Mapping of Regional Distributions of Brain Metabolites in Healthy Young Adults using Three-dimensional Echoplanar Spectroscopic Imaging
Eric Petersen1, David Roalf1, Ruben Gur1, Raquel Gur1, Andrew Crow1, Ravinder Reddy2, Sumei Wang2, Suyash Mohan2, Andrew Maudsley3, and Sanjeev Chawla2

1Psychiatry, Perelman School of Medicine at the University of Pennsylvania, Philadelphia, PA, United States, 2Radiology, Perelman School of Medicine at the University of Pennsylvania, Philadelphia, PA, United States, 3Radiology, University of Miami, Miami, FL, United States


To determine the regional distributions of metabolites from different lobar regions of brain in a cohort of healthy individuals in late adolescence and early adulthood, a total of 19 subjects (mean age=22) underwent 3D-echoplanar spectroscopic imaging. The parametric maps of N-acetylaspartate (NAA), creatine (tCr), choline (tCho), myoinositol (mI) and glutamate/glutamine (Glx) were generated using sophisticated post-processing steps. These maps were normalized to MNI atlas. Significant spatial variations in metabolite ratios of NAA/tCr, tCho/tCr, mI/tCr and Glx/tCr were observed across different lobar regions of brain. These findings will undergird future efforts to understand metabolite distributions in neurodevelopmental disorders.


Proton MR spectroscopy (1H MRS) provides valuable information about brain metabolism.1-3 Using 1H MRS, several studies4,5 have shown regional variations in metabolite levels across the brain in healthy adults. In contrast to single voxel or single slice multi-voxel 1H MRS, 3D-echoplanar spectroscopic imaging (3D-EPSI) provides whole brain metabolite maps with a better spatial resolution.6,7 These maps can be spatially co-registered to anatomical images to facilitate mapping of metabolite alterations from different regions of brain with less probability of partial volume averaging.8-10 Moreover, the reproducibility of serial measurements of metabolite levels using 3D-EPSI in healthy samples has been tested previously.11 In this study, we mapped the regional distributions of metabolites from different lobar regions of brain in a sample of healthy individuals in late adolescence and early adulthood. Normative data from these individuals will be used to compare brain metabolites in patients with psychosis.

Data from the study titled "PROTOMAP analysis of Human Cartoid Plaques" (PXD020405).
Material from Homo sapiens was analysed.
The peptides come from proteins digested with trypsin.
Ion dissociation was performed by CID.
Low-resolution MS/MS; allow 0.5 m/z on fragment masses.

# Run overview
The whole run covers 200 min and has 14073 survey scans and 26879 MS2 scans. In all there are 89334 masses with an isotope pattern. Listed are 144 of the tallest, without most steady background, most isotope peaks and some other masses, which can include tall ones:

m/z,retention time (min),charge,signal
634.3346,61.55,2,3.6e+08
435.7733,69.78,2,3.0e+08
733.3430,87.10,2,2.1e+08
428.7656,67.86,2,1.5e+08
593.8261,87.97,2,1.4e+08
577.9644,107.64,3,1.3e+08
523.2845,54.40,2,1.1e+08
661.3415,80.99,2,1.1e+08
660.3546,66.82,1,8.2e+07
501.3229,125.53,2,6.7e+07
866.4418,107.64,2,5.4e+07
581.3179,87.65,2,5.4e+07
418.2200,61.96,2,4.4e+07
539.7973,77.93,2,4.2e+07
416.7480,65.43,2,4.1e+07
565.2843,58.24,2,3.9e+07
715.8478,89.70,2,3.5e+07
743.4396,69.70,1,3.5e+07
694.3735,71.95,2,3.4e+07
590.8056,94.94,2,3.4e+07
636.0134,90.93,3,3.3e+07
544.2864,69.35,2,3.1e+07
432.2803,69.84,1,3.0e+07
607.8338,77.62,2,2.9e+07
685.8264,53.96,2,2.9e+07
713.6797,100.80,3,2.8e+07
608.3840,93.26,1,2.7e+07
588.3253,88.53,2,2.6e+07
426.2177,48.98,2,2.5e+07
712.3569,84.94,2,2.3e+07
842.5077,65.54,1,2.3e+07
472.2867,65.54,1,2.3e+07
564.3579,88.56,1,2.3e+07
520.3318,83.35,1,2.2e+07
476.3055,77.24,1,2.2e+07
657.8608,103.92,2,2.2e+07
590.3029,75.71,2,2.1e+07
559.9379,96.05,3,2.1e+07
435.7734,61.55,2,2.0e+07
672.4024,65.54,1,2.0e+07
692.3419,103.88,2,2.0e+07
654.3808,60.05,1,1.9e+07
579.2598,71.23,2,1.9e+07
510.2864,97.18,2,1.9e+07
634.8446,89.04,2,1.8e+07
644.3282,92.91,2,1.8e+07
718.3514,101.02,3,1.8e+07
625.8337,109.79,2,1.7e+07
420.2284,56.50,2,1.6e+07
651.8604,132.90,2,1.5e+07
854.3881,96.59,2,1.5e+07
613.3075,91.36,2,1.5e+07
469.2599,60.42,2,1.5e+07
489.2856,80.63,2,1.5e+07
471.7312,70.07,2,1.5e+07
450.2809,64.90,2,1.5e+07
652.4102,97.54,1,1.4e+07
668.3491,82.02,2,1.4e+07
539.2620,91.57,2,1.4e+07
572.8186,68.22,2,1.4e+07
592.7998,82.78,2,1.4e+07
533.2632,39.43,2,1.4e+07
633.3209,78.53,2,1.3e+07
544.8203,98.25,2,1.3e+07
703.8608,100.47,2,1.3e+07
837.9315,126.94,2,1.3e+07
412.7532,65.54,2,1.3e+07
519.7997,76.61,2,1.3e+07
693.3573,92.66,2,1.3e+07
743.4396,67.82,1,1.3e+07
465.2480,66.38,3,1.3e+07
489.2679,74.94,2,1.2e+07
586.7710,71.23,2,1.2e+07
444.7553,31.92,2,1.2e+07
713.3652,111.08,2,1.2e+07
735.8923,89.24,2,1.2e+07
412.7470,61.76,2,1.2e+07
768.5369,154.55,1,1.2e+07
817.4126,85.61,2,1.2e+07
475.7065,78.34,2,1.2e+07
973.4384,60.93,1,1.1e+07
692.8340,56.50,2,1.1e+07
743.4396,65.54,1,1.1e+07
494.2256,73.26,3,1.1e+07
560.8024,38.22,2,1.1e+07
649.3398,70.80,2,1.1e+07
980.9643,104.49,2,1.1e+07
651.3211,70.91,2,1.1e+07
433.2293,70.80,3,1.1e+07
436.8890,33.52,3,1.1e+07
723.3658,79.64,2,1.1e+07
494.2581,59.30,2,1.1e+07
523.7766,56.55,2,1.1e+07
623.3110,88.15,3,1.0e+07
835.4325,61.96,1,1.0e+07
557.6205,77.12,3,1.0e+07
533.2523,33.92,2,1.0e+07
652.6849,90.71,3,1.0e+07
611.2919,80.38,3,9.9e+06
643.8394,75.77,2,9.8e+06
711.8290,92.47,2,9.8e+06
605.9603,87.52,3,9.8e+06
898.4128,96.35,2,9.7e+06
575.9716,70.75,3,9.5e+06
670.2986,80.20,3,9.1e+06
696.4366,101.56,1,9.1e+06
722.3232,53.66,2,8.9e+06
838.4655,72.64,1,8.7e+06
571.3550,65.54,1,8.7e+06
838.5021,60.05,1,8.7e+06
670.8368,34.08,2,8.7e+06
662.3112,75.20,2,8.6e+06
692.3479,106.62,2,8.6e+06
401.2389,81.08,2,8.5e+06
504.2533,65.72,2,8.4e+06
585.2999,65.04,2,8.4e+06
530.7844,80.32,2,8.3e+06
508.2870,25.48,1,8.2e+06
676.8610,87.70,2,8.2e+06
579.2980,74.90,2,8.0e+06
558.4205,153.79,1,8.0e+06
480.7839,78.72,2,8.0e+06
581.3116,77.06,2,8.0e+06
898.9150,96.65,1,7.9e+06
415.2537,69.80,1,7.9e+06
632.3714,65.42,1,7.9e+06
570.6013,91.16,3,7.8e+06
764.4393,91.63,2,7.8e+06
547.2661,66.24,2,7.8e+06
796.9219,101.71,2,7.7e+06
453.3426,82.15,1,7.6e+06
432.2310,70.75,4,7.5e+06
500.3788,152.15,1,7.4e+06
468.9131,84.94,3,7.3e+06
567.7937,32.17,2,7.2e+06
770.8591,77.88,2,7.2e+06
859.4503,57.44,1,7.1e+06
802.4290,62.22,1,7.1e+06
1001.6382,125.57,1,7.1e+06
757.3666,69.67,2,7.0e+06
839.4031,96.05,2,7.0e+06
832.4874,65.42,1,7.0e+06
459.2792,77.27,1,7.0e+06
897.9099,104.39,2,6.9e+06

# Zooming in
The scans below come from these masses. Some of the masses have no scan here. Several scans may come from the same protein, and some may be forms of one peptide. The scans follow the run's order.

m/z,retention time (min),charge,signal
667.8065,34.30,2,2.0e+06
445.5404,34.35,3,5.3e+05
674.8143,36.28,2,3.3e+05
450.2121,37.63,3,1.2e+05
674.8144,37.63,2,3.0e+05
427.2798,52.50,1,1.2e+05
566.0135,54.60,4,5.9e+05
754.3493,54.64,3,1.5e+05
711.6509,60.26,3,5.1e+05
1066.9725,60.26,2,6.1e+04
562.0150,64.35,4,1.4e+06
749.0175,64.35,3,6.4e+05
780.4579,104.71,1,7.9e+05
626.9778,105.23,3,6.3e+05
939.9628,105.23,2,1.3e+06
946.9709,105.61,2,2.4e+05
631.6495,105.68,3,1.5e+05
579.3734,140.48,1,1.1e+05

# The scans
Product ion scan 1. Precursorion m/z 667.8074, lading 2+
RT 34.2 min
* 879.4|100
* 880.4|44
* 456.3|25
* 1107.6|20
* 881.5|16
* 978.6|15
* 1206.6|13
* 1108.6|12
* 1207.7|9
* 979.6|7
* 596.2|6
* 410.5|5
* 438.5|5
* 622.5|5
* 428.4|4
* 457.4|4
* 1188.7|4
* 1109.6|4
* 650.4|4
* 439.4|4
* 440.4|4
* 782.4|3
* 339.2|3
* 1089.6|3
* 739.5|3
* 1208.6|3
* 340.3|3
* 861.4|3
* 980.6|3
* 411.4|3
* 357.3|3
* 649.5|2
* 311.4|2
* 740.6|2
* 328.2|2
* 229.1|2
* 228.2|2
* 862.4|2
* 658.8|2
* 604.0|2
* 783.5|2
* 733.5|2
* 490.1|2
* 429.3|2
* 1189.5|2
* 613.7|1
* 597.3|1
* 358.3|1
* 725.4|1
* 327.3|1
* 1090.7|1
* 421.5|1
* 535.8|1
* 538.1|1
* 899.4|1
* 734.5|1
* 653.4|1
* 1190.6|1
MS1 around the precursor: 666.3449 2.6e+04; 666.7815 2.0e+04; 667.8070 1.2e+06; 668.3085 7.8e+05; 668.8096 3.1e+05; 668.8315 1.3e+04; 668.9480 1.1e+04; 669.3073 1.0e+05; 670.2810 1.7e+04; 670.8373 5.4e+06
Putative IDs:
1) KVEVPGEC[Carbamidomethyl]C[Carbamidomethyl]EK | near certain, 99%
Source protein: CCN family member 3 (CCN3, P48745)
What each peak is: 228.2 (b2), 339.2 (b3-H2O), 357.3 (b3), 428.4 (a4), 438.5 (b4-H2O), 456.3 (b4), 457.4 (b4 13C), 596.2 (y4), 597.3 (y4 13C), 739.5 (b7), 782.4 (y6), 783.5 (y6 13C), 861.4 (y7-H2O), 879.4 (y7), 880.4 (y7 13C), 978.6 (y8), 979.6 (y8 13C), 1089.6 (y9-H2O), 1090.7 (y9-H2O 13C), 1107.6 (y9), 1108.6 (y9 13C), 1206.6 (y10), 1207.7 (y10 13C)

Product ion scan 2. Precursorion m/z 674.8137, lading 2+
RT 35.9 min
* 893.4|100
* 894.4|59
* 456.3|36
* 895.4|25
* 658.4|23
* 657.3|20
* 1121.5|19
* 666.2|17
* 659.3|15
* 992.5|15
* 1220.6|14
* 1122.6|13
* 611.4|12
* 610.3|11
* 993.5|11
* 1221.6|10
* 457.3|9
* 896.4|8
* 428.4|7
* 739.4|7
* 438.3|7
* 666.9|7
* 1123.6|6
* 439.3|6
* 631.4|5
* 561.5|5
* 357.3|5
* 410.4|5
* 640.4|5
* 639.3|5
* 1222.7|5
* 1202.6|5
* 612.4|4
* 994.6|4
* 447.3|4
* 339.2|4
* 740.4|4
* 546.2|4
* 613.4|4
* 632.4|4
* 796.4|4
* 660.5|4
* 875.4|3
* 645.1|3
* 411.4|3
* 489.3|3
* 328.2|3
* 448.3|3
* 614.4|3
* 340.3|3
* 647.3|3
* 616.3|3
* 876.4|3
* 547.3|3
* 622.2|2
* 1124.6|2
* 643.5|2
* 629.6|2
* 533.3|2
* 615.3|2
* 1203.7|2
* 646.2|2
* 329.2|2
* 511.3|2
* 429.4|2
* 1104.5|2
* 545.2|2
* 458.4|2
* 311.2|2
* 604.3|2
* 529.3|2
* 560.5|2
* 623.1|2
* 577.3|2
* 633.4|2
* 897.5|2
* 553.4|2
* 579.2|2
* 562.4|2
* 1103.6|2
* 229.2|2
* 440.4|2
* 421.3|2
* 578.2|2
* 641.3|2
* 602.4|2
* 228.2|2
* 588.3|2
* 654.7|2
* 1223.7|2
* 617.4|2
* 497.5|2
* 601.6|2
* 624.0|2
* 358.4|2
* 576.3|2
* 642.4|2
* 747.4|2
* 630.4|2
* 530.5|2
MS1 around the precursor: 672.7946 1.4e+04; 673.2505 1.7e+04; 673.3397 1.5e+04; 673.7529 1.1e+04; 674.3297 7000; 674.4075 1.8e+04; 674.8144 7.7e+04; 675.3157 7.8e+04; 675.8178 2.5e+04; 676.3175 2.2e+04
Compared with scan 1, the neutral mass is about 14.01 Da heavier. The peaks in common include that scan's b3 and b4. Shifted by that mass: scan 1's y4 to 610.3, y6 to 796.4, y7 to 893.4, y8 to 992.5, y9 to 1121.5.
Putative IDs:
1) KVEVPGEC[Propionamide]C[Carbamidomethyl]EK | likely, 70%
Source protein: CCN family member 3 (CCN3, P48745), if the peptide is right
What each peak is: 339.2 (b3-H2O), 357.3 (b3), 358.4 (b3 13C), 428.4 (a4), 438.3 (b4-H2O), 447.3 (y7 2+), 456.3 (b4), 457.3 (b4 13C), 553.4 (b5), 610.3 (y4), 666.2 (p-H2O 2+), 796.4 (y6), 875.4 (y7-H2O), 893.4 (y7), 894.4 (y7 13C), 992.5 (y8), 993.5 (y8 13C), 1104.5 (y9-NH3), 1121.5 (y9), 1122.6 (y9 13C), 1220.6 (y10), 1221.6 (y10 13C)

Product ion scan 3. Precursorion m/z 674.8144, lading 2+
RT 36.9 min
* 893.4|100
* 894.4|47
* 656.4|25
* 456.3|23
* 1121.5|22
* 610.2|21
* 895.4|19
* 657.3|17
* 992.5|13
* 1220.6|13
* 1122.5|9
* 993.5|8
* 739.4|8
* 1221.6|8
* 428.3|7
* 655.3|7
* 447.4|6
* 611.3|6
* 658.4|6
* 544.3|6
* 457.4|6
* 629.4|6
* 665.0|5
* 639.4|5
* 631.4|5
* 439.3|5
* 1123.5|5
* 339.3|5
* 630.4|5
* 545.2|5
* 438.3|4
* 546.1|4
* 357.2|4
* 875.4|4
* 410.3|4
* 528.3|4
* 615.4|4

A cohort of 19 young, healthy neurotypical subjects (mean age=22) and three age-matched patients with psychosis underwent anatomical imaging, and 3D-EPSI on a 3T MR system. 3D-EPSI was acquired with a spin-echo sequence with parallel imaging that included interleaved water reference scannig.12 Acquisition parameters were: TR/TE=1550/17.6ms, voxel size=5.6×5.6×10mm3, bandwidth=625Hz. To reduce lipid signal contamination from skull and scalp, an inversion recovery prepared lipid nulling pulse sequence was used in addition to employing an outer volume saturation band covering the skull base. 3D-EPSI data were post-processed using MIDAS software developed by Maudsley et al.7 The raw data were first corrected for B0 field inhomogeneity and eddy current induced distortions. Additional processing steps included re-gridding, followed by spatial and spectral Fourier transformation. Next, brain masks were generated to define the brain region and limit the voxels selected for spectral analysis. Additionally, lipid masks generated from subcutaneous lipid signals were used for lipid k-space extrapolation to reduce ringing artifacts. In each case, quality assurance was conducted by considering the following metrics: Cramer-Rao lower bounds, line shapes, CSF partial volume contribution, and degree of residual water and lipid signals. Finally, parametric maps of N-acetylaspartate (NAA), creatine (tCr), choline (tCho), myoinositol (Ins) and glutamate/glutamine (Glx) were reconstructed. These metabolite maps were normalized to the Montreal Neurological Institute (MNI) atlas. The metabolite ratios of NAA/tCr, tCho/tCr, Ins/tCr and Glx/tCr were computed from bilateral frontal, parietal, occipital and temporal lobes. These metabolite ratios were compared across different regions of brain using one-way analysis of variance (ANOVA) applying Tukey post-hoc test accounting for multiple comparisons. A probabilistic (p) value of less than 0.05 was considered significant.